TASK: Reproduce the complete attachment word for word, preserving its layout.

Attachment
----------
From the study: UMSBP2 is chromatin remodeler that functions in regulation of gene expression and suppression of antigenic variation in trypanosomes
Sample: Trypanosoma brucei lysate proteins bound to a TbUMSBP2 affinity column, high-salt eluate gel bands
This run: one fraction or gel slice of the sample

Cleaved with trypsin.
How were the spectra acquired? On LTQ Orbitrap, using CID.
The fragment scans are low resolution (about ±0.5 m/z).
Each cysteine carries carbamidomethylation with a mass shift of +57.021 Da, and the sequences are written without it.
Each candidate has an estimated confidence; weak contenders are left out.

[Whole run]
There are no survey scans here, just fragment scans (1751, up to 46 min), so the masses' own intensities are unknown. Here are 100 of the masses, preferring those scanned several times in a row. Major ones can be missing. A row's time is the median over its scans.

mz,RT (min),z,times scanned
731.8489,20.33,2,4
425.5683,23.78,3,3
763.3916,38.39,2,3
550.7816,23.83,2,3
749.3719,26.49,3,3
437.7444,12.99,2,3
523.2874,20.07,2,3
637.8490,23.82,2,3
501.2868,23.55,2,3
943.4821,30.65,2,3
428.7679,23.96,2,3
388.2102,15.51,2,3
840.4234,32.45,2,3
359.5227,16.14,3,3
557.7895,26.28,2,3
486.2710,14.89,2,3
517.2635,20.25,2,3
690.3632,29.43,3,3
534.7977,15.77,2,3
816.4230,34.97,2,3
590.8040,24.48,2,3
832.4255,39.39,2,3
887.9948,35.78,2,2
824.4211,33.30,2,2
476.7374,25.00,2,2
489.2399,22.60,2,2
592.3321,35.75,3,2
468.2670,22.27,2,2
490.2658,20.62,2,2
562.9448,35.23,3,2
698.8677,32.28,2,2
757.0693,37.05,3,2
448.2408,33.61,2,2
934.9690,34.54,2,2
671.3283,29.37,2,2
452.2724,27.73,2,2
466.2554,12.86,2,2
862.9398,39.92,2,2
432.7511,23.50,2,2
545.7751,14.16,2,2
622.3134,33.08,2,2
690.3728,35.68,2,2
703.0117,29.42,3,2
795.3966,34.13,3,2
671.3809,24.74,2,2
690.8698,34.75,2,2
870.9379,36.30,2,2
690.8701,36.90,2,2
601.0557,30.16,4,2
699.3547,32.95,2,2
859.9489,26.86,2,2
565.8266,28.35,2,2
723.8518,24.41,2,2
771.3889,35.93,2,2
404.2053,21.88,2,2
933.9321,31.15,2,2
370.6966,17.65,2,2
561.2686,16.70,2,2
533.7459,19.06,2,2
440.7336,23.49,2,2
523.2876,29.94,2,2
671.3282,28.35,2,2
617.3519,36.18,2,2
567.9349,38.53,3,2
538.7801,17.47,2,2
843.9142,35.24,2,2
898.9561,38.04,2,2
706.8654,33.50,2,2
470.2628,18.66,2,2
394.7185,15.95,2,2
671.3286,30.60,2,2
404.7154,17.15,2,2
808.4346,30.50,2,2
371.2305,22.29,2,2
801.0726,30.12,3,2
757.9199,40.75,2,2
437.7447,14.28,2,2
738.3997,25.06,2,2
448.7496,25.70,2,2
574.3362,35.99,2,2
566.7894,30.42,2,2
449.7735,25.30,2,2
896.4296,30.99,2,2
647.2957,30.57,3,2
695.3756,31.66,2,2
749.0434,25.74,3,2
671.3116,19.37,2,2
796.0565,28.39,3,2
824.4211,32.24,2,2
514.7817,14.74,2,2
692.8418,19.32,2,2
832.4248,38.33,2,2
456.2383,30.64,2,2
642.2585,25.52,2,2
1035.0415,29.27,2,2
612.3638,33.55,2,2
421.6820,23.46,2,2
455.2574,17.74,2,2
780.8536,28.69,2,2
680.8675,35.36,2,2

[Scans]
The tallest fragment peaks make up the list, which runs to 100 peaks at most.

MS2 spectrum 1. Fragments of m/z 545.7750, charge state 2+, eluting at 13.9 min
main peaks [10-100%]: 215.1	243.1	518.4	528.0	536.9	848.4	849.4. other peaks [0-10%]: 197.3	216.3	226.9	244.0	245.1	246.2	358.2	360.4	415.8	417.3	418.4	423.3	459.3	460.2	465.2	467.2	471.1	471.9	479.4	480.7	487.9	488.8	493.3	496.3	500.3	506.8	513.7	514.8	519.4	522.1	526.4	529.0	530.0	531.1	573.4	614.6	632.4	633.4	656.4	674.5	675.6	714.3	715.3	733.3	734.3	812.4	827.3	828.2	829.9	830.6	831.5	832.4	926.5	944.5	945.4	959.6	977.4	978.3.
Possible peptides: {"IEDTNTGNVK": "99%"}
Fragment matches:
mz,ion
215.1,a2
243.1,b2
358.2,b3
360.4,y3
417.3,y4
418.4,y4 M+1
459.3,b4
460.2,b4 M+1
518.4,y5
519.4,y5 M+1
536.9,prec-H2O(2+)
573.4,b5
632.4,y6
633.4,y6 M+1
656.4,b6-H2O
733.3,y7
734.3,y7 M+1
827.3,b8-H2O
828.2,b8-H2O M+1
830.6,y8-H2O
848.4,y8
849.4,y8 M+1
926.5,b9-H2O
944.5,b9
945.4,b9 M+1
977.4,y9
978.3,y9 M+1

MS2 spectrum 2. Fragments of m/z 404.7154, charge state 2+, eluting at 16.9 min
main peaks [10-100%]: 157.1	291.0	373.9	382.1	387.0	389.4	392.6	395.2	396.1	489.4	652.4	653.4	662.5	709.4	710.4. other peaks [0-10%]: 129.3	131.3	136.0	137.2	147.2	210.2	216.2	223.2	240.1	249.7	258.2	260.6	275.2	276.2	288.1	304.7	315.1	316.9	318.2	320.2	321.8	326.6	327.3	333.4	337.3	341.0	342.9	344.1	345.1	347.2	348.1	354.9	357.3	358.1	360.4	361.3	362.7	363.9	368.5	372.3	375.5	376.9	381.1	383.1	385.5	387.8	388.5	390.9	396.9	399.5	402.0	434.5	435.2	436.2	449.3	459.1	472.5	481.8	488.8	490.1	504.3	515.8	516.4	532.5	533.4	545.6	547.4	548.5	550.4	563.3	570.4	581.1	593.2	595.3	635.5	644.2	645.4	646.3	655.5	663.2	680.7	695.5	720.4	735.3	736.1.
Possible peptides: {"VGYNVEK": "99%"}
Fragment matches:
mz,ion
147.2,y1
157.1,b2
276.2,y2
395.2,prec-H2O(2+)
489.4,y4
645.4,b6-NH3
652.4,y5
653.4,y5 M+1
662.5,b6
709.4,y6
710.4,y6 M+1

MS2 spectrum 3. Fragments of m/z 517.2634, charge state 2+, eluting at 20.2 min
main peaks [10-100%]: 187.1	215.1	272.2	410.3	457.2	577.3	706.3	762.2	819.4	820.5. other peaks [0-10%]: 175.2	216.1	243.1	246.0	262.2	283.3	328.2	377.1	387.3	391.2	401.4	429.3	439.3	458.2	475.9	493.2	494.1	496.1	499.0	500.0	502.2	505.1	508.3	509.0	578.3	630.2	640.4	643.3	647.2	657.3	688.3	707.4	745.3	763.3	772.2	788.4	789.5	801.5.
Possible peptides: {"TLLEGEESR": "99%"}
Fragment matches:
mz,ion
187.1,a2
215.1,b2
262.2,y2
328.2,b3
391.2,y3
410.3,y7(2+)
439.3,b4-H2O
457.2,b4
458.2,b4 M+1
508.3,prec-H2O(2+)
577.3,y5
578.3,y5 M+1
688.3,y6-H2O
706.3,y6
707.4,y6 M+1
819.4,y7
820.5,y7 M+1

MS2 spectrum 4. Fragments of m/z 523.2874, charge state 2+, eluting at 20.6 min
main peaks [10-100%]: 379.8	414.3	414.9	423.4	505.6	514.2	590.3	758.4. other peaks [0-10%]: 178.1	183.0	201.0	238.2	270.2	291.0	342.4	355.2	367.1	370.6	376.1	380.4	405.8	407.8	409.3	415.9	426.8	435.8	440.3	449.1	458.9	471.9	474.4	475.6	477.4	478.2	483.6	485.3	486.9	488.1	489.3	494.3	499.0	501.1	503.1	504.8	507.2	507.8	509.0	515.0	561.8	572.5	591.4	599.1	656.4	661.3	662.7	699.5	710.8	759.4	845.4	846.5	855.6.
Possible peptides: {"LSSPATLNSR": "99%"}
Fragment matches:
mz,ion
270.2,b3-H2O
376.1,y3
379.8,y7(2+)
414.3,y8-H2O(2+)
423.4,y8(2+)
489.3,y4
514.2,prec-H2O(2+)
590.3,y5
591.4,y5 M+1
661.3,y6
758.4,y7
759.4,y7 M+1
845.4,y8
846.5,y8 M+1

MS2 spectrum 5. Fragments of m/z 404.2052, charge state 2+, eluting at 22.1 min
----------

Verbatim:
From the study: UMSBP2 is chromatin remodeler that functions in regulation of gene expression and suppression of antigenic variation in trypanosomes
Sample: Trypanosoma brucei lysate proteins bound to a TbUMSBP2 affinity column, high-salt eluate gel bands
This run: one fraction or gel slice of the sample

Cleaved with trypsin.
How were the spectra acquired? On LTQ Orbitrap, using CID.
The fragment scans are low resolution (about ±0.5 m/z).
Each cysteine carries carbamidomethylation with a mass shift of +57.021 Da, and the sequences are written without it.
Each candidate has an estimated confidence; weak contenders are left out.

[Whole run]
There are no survey scans here, just fragment scans (1751, up to 46 min), so the masses' own intensities are unknown. Here are 100 of the masses, preferring those scanned several times in a row. Major ones can be missing. A row's time is the median over its scans.

mz,RT (min),z,times scanned
731.8489,20.33,2,4
425.5683,23.78,3,3
763.3916,38.39,2,3
550.7816,23.83,2,3
749.3719,26.49,3,3
437.7444,12.99,2,3
523.2874,20.07,2,3
637.8490,23.82,2,3
501.2868,23.55,2,3
943.4821,30.65,2,3
428.7679,23.96,2,3
388.2102,15.51,2,3
840.4234,32.45,2,3
359.5227,16.14,3,3
557.7895,26.28,2,3
486.2710,14.89,2,3
517.2635,20.25,2,3
690.3632,29.43,3,3
534.7977,15.77,2,3
816.4230,34.97,2,3
590.8040,24.48,2,3
832.4255,39.39,2,3
887.9948,35.78,2,2
824.4211,33.30,2,2
476.7374,25.00,2,2
489.2399,22.60,2,2
592.3321,35.75,3,2
468.2670,22.27,2,2
490.2658,20.62,2,2
562.9448,35.23,3,2
698.8677,32.28,2,2
757.0693,37.05,3,2
448.2408,33.61,2,2
934.9690,34.54,2,2
671.3283,29.37,2,2
452.2724,27.73,2,2
466.2554,12.86,2,2
862.9398,39.92,2,2
432.7511,23.50,2,2
545.7751,14.16,2,2
622.3134,33.08,2,2
690.3728,35.68,2,2
703.0117,29.42,3,2
795.3966,34.13,3,2
671.3809,24.74,2,2
690.8698,34.75,2,2
870.9379,36.30,2,2
690.8701,36.90,2,2
601.0557,30.16,4,2
699.3547,32.95,2,2
859.9489,26.86,2,2
565.8266,28.35,2,2
723.8518,24.41,2,2
771.3889,35.93,2,2
404.2053,21.88,2,2
933.9321,31.15,2,2
370.6966,17.65,2,2
561.2686,16.70,2,2
533.7459,19.06,2,2
440.7336,23.49,2,2
523.2876,29.94,2,2
671.3282,28.35,2,2
617.3519,36.18,2,2
567.9349,38.53,3,2
538.7801,17.47,2,2
843.9142,35.24,2,2
898.9561,38.04,2,2
706.8654,33.50,2,2
470.2628,18.66,2,2
394.7185,15.95,2,2
671.3286,30.60,2,2
404.7154,17.15,2,2
808.4346,30.50,2,2
371.2305,22.29,2,2
801.0726,30.12,3,2
757.9199,40.75,2,2
437.7447,14.28,2,2
738.3997,25.06,2,2
448.7496,25.70,2,2
574.3362,35.99,2,2
566.7894,30.42,2,2
449.7735,25.30,2,2
896.4296,30.99,2,2
647.2957,30.57,3,2
695.3756,31.66,2,2
749.0434,25.74,3,2
671.3116,19.37,2,2
796.0565,28.39,3,2
824.4211,32.24,2,2
514.7817,14.74,2,2
692.8418,19.32,2,2
832.4248,38.33,2,2
456.2383,30.64,2,2
642.2585,25.52,2,2
1035.0415,29.27,2,2
612.3638,33.55,2,2
421.6820,23.46,2,2
455.2574,17.74,2,2
780.8536,28.69,2,2
680.8675,35.36,2,2

[Scans]
The tallest fragment peaks make up the list, which runs to 100 peaks at most.

MS2 spectrum 1. Fragments of m/z 545.7750, charge state 2+, eluting at 13.9 min
main peaks [10-100%]: 215.1	243.1	518.4	528.0	536.9	848.4	849.4. other peaks [0-10%]: 197.3	216.3	226.9	244.0	245.1	246.2	358.2	360.4	415.8	417.3	418.4	423.3	459.3	460.2	465.2	467.2	471.1	471.9	479.4	480.7	487.9	488.8	493.3	496.3	500.3	506.8	513.7	514.8	519.4	522.1	526.4	529.0	530.0	531.1	573.4	614.6	632.4	633.4	656.4	674.5	675.6	714.3	715.3	733.3	734.3	812.4	827.3	828.2	829.9	830.6	831.5	832.4	926.5	944.5	945.4	959.6	977.4	978.3.
Possible peptides: {"IEDTNTGNVK": "99%"}
Fragment matches:
mz,ion
215.1,a2
243.1,b2
358.2,b3
360.4,y3
417.3,y4
418.4,y4 M+1
459.3,b4
460.2,b4 M+1
518.4,y5
519.4,y5 M+1
536.9,prec-H2O(2+)
573.4,b5
632.4,y6
633.4,y6 M+1
656.4,b6-H2O
733.3,y7
734.3,y7 M+1
827.3,b8-H2O
828.2,b8-H2O M+1
830.6,y8-H2O
848.4,y8
849.4,y8 M+1
926.5,b9-H2O
944.5,b9
945.4,b9 M+1
977.4,y9
978.3,y9 M+1

MS2 spectrum 2. Fragments of m/z 404.7154, charge state 2+, eluting at 16.9 min
main peaks [10-100%]: 157.1	291.0	373.9	382.1	387.0	389.4	392.6	395.2	396.1	489.4	652.4	653.4	662.5	709.4	710.4. other peaks [0-10%]: 129.3	131.3	136.0	137.2	147.2	210.2	216.2	223.2	240.1	249.7	258.2	260.6	275.2	276.2	288.1	304.7	315.1	316.9	318.2	320.2	321.8	326.6	327.3	333.4	337.3	341.0	342.9	344.1	345.1	347.2	348.1	354.9	357.3	358.1	360.4	361.3	362.7	363.9	368.5	372.3	375.5	376.9	381.1	383.1	385.5	387.8	388.5	390.9	396.9	399.5	402.0	434.5	435.2	436.2	449.3	459.1	472.5	481.8	488.8	490.1	504.3	515.8	516.4	532.5	533.4	545.6	547.4	548.5	550.4	563.3	570.4	581.1	593.2	595.3	635.5	644.2	645.4	646.3	655.5	663.2	680.7	695.5	720.4	735.3	736.1.
Possible peptides: {"VGYNVEK": "99%"}
Fragment matches:
mz,ion
147.2,y1
157.1,b2
276.2,y2
395.2,prec-H2O(2+)
489.4,y4
645.4,b6-NH3
652.4,y5
653.4,y5 M+1
662.5,b6
709.4,y6
710.4,y6 M+1

MS2 spectrum 3. Fragments of m/z 517.2634, charge state 2+, eluting at 20.2 min
main peaks [10-100%]: 187.1	215.1	272.2	410.3	457.2	577.3	706.3	762.2	819.4	820.5. other peaks [0-10%]: 175.2	216.1	243.1	246.0	262.2	283.3	328.2	377.1	387.3	391.2	401.4	429.3	439.3	458.2	475.9	493.2	494.1	496.1	499.0	500.0	502.2	505.1	508.3	509.0	578.3	630.2	640.4	643.3	647.2	657.3	688.3	707.4	745.3	763.3	772.2	788.4	789.5	801.5.
Possible peptides: {"TLLEGEESR": "99%"}
Fragment matches:
mz,ion
187.1,a2
215.1,b2
262.2,y2
328.2,b3
391.2,y3
410.3,y7(2+)
439.3,b4-H2O
457.2,b4
458.2,b4 M+1
508.3,prec-H2O(2+)
577.3,y5
578.3,y5 M+1
688.3,y6-H2O
706.3,y6
707.4,y6 M+1
819.4,y7
820.5,y7 M+1

MS2 spectrum 4. Fragments of m/z 523.2874, charge state 2+, eluting at 20.6 min
main peaks [10-100%]: 379.8	414.3	414.9	423.4	505.6	514.2	590.3	758.4. other peaks [0-10%]: 178.1	183.0	201.0	238.2	270.2	291.0	342.4	355.2	367.1	370.6	376.1	380.4	405.8	407.8	409.3	415.9	426.8	435.8	440.3	449.1	458.9	471.9	474.4	475.6	477.4	478.2	483.6	485.3	486.9	488.1	489.3	494.3	499.0	501.1	503.1	504.8	507.2	507.8	509.0	515.0	561.8	572.5	591.4	599.1	656.4	661.3	662.7	699.5	710.8	759.4	845.4	846.5	855.6.
Possible peptides: {"LSSPATLNSR": "99%"}
Fragment matches:
mz,ion
270.2,b3-H2O
376.1,y3
379.8,y7(2+)
414.3,y8-H2O(2+)
423.4,y8(2+)
489.3,y4
514.2,prec-H2O(2+)
590.3,y5
591.4,y5 M+1
661.3,y6
758.4,y7
759.4,y7 M+1
845.4,y8
846.5,y8 M+1

MS2 spectrum 5. Fragments of m/z 404.2052, charge state 2+, eluting at 22.1 min